“There is growing evidence the US IP-based incentive system for pharmaceutical innovation is broken. Fewer truly new and therapeutically important medicines are being invented as drug companies instead try to game the patent system to extend patent monopolies on existing medicines,” said Brook Baker, an expert at the US-based Health Global Access Project (GAP).
A 2008 research paper titled "The Cost of Pushing Pills: A New Estimate of Pharmaceutical Promotion Expenditures in the United States" confirmed that pharmaceuticals spend about twice as much money marketing their drugs as they do on researching and developing them.
Much of the research drug companies do is simply not relevant to public health concerns, the Huffington Post reported in 2011. Money pours into projects to reverse hair loss, for instance, while funding for curing diseases that mainly affect the poor, like tuberculosis, is in perpetual short supply, it said.
Activists point out that, of all the potential TPP signatories, Vietnam has the lowest per capita income and thus faces the greatest development challenges. Oxfam, an international anti-poverty group, warned that thousands more Vietnamese could be pushed into poverty since they will have to choose between medicines and other basic necessities.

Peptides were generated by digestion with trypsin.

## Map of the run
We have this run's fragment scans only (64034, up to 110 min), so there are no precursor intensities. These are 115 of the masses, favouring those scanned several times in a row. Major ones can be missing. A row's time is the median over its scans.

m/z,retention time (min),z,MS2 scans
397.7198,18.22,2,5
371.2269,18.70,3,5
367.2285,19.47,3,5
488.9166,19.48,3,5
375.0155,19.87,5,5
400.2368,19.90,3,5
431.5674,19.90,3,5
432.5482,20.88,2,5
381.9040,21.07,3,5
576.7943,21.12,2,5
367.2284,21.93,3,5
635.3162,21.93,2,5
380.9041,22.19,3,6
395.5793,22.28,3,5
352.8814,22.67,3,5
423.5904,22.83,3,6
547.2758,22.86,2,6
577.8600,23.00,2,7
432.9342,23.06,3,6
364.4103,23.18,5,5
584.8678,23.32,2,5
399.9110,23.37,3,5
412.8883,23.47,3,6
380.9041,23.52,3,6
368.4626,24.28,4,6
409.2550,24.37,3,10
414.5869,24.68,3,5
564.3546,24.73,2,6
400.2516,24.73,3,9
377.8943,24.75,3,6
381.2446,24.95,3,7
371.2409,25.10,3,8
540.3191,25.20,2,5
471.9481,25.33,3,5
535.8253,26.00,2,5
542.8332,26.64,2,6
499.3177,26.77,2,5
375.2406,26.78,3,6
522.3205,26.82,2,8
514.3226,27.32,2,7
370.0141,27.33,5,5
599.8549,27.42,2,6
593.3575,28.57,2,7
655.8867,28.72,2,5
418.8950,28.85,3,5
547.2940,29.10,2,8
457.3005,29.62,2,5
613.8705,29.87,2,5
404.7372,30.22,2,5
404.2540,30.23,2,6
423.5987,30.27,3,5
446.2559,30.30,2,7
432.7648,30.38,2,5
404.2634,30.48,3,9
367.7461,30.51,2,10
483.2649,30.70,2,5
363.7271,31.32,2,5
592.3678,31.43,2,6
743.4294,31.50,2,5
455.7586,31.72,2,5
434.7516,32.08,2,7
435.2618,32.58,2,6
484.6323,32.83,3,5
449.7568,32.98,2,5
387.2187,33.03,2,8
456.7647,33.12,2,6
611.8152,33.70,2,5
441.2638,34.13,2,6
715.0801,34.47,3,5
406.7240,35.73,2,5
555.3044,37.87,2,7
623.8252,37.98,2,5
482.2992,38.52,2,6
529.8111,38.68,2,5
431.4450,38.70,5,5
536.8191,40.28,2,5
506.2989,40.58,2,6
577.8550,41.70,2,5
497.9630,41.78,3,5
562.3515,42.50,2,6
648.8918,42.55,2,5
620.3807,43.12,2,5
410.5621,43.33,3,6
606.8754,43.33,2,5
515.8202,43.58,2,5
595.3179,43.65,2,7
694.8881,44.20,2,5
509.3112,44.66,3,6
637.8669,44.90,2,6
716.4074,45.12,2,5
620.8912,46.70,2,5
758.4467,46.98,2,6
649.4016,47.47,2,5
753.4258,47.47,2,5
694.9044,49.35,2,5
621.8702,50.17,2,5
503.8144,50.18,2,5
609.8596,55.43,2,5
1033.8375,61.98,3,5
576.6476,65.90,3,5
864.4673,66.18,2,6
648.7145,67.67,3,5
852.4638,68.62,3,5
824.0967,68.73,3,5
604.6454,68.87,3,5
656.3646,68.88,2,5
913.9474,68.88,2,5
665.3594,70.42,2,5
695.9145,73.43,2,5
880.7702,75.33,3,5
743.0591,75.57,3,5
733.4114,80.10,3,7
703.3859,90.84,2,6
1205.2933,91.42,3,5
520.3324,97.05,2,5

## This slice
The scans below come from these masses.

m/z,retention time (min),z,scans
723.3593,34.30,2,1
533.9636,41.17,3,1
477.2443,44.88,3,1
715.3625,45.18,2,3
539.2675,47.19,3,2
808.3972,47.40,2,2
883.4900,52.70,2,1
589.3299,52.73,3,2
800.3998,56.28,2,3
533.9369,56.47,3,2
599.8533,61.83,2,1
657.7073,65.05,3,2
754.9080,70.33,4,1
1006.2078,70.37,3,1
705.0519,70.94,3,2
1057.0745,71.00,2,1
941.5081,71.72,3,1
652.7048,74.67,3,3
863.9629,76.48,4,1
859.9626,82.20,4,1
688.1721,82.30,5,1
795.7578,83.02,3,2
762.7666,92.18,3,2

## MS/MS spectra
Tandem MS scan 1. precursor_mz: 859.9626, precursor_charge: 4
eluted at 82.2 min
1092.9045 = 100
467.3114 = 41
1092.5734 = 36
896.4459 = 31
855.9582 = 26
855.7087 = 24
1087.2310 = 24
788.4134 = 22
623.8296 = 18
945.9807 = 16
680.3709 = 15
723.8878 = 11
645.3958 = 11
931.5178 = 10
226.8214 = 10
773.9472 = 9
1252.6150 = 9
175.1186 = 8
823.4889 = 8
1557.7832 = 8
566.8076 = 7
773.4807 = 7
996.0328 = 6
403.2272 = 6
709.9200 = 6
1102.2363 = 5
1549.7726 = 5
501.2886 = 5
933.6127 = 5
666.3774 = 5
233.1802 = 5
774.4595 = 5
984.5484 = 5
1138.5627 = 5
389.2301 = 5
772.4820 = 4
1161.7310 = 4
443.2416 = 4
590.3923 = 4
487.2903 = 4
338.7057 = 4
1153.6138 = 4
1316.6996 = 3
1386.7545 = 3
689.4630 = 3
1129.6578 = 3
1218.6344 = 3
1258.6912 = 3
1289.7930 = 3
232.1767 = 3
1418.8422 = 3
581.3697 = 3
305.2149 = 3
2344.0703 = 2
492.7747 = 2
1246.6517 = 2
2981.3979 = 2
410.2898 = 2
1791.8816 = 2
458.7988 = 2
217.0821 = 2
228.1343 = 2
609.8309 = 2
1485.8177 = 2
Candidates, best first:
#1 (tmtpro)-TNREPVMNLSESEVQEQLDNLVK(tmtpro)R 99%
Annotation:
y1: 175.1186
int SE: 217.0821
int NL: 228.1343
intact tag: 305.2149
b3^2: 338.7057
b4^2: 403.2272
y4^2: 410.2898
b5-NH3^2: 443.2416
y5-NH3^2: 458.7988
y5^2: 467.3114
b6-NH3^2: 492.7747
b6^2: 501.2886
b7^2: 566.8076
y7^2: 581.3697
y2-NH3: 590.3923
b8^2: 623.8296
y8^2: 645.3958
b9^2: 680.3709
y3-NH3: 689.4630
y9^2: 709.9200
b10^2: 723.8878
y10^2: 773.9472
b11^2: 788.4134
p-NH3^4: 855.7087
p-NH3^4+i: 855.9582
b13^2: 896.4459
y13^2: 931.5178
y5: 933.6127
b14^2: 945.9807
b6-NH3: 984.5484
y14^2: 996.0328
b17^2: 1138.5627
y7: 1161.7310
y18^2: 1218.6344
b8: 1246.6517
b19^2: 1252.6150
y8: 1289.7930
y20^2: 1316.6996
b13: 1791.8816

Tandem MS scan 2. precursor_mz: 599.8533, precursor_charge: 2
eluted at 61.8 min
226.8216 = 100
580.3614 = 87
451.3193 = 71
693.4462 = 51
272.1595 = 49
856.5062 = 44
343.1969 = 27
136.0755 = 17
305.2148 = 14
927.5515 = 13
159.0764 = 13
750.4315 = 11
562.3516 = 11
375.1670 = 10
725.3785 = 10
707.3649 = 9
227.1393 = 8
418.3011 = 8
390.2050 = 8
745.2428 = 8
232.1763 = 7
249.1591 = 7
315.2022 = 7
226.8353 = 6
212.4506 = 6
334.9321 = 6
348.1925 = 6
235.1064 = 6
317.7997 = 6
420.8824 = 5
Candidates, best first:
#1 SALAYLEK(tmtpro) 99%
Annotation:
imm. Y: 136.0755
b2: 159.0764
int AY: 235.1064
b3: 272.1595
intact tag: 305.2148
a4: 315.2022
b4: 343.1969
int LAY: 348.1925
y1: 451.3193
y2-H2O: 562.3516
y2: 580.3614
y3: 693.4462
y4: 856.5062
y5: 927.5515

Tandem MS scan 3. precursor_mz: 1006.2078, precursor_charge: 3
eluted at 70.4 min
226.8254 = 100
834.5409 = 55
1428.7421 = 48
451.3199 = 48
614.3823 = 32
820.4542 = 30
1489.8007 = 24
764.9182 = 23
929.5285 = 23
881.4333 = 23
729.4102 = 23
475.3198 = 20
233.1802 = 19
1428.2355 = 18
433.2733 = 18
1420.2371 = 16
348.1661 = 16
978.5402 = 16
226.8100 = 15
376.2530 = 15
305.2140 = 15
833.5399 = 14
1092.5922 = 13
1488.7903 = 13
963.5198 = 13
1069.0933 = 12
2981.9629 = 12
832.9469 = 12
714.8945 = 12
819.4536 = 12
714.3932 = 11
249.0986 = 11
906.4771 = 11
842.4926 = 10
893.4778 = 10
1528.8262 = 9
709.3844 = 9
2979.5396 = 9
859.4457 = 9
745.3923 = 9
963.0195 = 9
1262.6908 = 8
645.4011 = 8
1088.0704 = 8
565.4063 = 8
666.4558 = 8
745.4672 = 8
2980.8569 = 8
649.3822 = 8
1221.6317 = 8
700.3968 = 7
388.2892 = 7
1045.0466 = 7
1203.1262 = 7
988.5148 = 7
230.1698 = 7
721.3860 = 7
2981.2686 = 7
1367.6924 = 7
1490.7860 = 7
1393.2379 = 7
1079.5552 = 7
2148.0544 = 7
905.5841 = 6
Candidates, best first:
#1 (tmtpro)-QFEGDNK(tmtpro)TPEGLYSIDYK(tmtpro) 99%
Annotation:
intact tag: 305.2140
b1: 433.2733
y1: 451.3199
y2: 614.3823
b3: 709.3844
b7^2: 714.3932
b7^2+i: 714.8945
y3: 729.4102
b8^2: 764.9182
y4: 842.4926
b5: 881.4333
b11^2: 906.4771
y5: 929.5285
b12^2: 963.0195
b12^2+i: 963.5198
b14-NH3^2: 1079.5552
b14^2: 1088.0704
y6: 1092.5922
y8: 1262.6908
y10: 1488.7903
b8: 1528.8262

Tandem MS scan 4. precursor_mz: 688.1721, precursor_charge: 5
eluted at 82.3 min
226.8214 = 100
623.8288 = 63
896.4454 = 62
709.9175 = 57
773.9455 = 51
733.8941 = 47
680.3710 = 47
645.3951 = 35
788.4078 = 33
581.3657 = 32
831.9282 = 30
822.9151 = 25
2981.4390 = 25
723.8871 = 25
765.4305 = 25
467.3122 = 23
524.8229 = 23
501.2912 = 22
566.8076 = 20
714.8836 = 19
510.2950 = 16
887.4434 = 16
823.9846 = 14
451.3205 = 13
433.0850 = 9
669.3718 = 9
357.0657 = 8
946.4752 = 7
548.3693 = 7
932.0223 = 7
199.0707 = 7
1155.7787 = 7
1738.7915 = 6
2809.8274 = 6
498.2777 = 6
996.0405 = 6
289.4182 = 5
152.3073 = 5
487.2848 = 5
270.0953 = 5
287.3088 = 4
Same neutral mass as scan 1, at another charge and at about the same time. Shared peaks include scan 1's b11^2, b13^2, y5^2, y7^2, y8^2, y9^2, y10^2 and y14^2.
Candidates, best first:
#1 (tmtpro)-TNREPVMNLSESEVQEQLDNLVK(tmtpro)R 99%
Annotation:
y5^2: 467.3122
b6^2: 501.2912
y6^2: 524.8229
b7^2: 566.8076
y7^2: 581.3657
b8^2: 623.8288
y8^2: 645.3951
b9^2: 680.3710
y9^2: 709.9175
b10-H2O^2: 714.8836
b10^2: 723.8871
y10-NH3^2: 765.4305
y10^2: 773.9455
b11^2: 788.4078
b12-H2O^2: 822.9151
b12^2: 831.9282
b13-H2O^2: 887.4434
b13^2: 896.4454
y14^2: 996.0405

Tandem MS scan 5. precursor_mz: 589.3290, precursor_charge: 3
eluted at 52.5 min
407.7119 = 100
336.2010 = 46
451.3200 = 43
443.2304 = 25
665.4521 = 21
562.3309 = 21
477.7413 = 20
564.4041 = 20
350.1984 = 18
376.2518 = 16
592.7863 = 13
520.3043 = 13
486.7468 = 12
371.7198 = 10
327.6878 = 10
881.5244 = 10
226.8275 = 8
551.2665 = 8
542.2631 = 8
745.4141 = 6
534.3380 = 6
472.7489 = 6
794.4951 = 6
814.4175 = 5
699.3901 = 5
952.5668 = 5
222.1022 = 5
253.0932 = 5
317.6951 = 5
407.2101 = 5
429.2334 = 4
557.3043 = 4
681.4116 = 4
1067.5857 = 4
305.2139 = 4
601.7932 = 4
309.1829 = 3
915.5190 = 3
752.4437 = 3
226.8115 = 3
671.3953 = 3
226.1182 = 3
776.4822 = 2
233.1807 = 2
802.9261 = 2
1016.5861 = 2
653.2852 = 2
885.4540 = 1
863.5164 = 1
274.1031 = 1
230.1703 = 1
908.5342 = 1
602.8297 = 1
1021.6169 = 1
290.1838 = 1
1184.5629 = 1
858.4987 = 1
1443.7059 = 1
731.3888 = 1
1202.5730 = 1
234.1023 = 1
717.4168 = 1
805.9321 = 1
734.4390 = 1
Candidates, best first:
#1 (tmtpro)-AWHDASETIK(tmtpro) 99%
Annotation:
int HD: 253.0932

“Although Vietnam is developing rapidly, its economic development is primarily benefiting elites and select sectors,” Baker said.
“Adopting heightened intellectual property burdens to gain temporary, short-term trade advantages for certain selectors is irresponsible public policy and goes against social solidarity for current and future generations.”
President Obama is seeking a final announcement on the TPP on November 11, when he will join other TPP heads of state at a regional summit in China next week.
Though Vietnam has objected to the US demands on medicine prices, the country’s top echelons have expressed high hopes for the TPP, which some believe will provide leverage against China's outsized economic influence.
“The government has continued to push for negotiations on both multilateral and bilateral free trade agreements,” Prime Minister Nguyen Tan Dung told the National Assembly, Vietnam’s legislature, at its opening session on October 20.